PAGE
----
The Register” has a report about a Trojan from Germany spread by ICQ which can control webcams and can spy on people when they are at their home computers, possibly for voyeuristic purposes. The story by John Leyden is here.

A webcam Trojan could be dangerous for another reason. Conceivably it could be used to implicate a home user in photographing and distributing “illegal content” himself.

Some family computing security authorities say that parents should not allow kids to have webcams, as they have little real legitimate use (a whole subplot of “Days of our Lives” a few years ago was based on one). New York Times reporter Kurt Eichenwald said that a few years ago after the case of Justin Berry. However, many modern laptops come equipped with webcams.

The report link was distributed today by a Webroot tweet.

Thursday, July 15, 2010

Mozilla pulls add-on that could steal logon passwords

In an article by Brian Prince, Eweek reports that Mozilla had to pull a Firefox add-on for stealing passwords, called Mozilla Sniffer, which had been loaded about 1800 times since June 6. It also pulled an add-on called CoolPreviews.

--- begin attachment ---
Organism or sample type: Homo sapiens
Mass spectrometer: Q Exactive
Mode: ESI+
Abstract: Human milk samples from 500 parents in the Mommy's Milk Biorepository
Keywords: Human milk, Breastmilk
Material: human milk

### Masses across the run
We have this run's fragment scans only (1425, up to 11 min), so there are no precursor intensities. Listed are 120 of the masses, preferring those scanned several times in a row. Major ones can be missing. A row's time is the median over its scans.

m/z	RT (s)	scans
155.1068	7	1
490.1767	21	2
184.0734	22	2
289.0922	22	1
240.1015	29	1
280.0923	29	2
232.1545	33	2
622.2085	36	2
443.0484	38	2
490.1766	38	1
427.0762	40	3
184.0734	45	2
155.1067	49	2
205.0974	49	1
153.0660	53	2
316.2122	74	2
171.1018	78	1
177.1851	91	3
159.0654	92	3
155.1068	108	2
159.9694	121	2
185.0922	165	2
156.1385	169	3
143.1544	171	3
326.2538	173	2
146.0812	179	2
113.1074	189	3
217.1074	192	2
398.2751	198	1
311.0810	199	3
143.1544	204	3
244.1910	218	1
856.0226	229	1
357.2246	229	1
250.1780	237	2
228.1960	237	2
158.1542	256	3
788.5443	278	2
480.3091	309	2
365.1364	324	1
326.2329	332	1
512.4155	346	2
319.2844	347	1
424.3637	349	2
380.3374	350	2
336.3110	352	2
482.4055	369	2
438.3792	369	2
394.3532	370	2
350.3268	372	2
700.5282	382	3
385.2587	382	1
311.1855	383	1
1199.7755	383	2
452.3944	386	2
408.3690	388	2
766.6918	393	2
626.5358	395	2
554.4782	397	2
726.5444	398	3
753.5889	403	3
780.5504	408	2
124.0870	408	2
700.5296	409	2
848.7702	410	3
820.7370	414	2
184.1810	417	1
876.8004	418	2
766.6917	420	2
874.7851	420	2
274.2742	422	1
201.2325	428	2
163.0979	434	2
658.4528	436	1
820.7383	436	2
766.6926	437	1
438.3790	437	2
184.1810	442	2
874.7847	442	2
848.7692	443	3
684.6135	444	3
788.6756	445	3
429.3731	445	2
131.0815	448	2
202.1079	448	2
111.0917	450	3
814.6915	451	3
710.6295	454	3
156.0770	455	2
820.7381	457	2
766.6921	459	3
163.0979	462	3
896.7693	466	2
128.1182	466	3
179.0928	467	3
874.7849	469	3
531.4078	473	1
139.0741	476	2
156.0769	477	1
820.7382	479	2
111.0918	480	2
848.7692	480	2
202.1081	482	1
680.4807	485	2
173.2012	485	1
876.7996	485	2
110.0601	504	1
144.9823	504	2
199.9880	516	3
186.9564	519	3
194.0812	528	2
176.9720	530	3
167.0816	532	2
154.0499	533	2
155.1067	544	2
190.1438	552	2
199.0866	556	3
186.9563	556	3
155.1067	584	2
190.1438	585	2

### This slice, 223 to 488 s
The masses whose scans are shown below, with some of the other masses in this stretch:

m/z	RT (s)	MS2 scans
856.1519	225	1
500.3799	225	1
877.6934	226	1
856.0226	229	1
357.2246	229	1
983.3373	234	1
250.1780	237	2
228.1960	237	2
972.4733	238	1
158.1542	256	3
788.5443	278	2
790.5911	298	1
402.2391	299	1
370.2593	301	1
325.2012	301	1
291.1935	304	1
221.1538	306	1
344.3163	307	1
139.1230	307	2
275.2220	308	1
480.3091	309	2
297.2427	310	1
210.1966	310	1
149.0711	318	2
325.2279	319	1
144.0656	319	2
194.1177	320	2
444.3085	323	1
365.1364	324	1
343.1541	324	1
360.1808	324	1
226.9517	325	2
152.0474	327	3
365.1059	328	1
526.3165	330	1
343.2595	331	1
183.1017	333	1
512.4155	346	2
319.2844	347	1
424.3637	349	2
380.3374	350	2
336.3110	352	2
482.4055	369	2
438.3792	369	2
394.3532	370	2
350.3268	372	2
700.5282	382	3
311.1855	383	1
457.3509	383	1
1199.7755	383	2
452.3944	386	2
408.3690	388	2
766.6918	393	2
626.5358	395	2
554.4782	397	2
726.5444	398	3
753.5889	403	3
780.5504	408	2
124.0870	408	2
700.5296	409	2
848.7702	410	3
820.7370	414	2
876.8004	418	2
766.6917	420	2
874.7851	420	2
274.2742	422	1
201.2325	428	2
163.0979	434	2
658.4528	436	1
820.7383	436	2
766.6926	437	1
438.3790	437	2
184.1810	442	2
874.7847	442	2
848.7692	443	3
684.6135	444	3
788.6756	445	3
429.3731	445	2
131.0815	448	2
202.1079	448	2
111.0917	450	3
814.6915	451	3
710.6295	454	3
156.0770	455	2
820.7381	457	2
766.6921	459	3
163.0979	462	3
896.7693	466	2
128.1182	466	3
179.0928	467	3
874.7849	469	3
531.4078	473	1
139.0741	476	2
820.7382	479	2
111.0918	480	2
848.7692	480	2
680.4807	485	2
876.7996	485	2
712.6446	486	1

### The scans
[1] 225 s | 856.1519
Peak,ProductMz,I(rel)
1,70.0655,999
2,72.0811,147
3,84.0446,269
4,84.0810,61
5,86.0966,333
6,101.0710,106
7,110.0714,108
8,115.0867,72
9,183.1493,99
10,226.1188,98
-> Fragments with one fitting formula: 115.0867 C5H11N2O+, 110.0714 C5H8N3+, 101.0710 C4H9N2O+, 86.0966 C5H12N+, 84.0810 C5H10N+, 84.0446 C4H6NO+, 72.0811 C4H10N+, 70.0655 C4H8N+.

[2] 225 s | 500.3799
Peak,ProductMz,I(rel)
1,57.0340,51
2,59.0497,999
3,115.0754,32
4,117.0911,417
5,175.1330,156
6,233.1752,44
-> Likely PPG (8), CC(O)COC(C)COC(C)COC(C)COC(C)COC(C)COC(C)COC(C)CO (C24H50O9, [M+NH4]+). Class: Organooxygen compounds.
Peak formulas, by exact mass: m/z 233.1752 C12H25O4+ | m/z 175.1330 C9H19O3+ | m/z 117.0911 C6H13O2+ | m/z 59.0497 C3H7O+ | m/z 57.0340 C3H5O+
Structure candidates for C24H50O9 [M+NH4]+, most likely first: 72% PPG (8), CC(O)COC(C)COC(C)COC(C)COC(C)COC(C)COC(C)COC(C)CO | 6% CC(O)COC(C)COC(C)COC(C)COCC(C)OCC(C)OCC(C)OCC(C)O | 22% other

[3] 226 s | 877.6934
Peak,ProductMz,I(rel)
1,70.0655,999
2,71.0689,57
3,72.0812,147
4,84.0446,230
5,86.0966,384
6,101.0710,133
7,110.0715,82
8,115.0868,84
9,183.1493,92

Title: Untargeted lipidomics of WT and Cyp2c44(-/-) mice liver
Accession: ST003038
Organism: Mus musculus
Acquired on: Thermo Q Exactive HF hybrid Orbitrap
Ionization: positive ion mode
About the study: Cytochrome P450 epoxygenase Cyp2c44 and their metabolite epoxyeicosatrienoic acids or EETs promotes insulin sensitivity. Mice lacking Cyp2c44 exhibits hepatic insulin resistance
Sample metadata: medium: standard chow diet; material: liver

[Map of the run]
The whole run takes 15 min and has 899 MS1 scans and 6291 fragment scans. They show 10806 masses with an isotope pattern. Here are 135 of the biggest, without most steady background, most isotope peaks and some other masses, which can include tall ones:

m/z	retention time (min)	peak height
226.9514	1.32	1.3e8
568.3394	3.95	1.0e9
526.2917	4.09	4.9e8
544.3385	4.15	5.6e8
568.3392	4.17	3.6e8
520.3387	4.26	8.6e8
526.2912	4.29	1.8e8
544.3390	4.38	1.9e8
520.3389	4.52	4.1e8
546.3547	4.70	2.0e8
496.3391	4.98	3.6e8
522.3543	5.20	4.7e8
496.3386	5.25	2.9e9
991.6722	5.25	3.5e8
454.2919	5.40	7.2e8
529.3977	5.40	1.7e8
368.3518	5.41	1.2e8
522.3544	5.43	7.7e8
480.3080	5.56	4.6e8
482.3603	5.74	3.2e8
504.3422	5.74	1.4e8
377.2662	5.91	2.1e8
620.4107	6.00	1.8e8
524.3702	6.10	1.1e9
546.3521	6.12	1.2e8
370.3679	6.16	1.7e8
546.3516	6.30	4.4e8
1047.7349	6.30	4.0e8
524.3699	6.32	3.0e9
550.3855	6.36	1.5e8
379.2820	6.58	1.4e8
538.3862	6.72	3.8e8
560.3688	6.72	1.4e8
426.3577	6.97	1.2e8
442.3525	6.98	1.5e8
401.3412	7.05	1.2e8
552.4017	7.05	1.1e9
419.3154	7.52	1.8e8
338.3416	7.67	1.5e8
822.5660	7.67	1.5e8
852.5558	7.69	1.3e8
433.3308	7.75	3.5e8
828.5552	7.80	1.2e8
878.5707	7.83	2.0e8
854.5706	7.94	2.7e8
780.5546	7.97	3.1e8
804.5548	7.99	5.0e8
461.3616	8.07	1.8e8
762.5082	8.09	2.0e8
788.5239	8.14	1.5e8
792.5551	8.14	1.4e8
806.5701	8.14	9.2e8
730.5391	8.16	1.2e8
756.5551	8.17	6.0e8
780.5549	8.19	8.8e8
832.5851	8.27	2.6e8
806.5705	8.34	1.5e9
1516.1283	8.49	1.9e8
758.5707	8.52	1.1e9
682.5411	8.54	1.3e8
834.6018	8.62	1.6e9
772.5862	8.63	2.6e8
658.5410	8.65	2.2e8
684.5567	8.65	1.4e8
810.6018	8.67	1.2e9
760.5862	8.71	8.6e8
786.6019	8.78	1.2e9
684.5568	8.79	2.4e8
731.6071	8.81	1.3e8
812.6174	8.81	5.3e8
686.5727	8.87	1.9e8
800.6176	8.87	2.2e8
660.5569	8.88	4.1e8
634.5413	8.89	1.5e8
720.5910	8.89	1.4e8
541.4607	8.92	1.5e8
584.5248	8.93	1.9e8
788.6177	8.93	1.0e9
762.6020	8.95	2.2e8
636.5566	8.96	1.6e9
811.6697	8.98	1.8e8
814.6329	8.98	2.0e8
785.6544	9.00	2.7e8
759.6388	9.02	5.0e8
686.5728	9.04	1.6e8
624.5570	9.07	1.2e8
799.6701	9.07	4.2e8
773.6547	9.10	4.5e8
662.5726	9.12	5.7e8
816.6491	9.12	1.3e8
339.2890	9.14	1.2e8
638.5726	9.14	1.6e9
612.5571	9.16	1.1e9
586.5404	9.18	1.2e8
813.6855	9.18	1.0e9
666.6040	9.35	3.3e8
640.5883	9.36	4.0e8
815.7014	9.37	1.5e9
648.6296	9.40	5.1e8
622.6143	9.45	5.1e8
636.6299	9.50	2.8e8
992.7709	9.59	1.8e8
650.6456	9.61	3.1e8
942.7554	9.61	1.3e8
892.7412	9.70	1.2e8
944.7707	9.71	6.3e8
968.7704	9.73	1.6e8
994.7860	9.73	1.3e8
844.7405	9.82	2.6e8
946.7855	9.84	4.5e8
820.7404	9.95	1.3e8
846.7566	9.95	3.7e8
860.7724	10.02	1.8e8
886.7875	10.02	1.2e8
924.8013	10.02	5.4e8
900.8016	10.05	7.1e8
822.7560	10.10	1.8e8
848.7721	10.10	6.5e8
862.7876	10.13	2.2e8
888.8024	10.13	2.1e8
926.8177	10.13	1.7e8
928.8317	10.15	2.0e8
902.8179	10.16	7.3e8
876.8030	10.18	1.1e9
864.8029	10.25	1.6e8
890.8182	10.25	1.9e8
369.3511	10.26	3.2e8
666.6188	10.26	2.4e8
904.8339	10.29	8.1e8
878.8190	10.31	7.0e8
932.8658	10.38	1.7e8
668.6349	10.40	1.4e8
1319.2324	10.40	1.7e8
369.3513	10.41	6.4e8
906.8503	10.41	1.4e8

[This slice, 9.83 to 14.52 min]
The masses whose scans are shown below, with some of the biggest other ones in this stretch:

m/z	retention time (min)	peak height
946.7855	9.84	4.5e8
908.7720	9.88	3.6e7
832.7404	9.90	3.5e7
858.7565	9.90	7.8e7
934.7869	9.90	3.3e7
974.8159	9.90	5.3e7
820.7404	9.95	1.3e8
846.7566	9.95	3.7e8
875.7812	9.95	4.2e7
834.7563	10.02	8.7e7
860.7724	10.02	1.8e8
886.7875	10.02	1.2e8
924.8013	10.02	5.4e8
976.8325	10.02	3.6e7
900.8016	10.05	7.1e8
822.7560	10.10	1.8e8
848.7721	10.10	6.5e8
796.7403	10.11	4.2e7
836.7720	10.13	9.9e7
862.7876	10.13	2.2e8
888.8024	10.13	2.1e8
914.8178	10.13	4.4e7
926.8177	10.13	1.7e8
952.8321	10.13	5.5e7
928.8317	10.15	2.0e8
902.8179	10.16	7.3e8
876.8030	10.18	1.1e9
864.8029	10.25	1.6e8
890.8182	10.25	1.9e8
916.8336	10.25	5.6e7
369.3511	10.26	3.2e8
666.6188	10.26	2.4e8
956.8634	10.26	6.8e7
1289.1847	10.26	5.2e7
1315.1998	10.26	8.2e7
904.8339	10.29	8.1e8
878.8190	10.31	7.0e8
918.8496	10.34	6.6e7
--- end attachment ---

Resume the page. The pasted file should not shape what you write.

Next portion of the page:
Sniffer could detect Mozilla logon’s to any website and send them to a remote location, possibly for use in manipulating financial accounts, identity theft, or spoofing.

Add-ons are analyzed for known viruses, but some kinds of malicious code can be detected only by reviewing code, which is more likely to happen in the user community.

Mozilla users are advised to check their add-on lists and make sure they did not use add-ons that have been removed, possibly compromising passwords or other security concerns.

The story would seem to contradict conventional wisdom that Mozilla is always safer than IE. Microsoft has been saying that IE8 (under Windows 7) is three times safer than any competitor.

The link is here and was included in Webroot tweet today.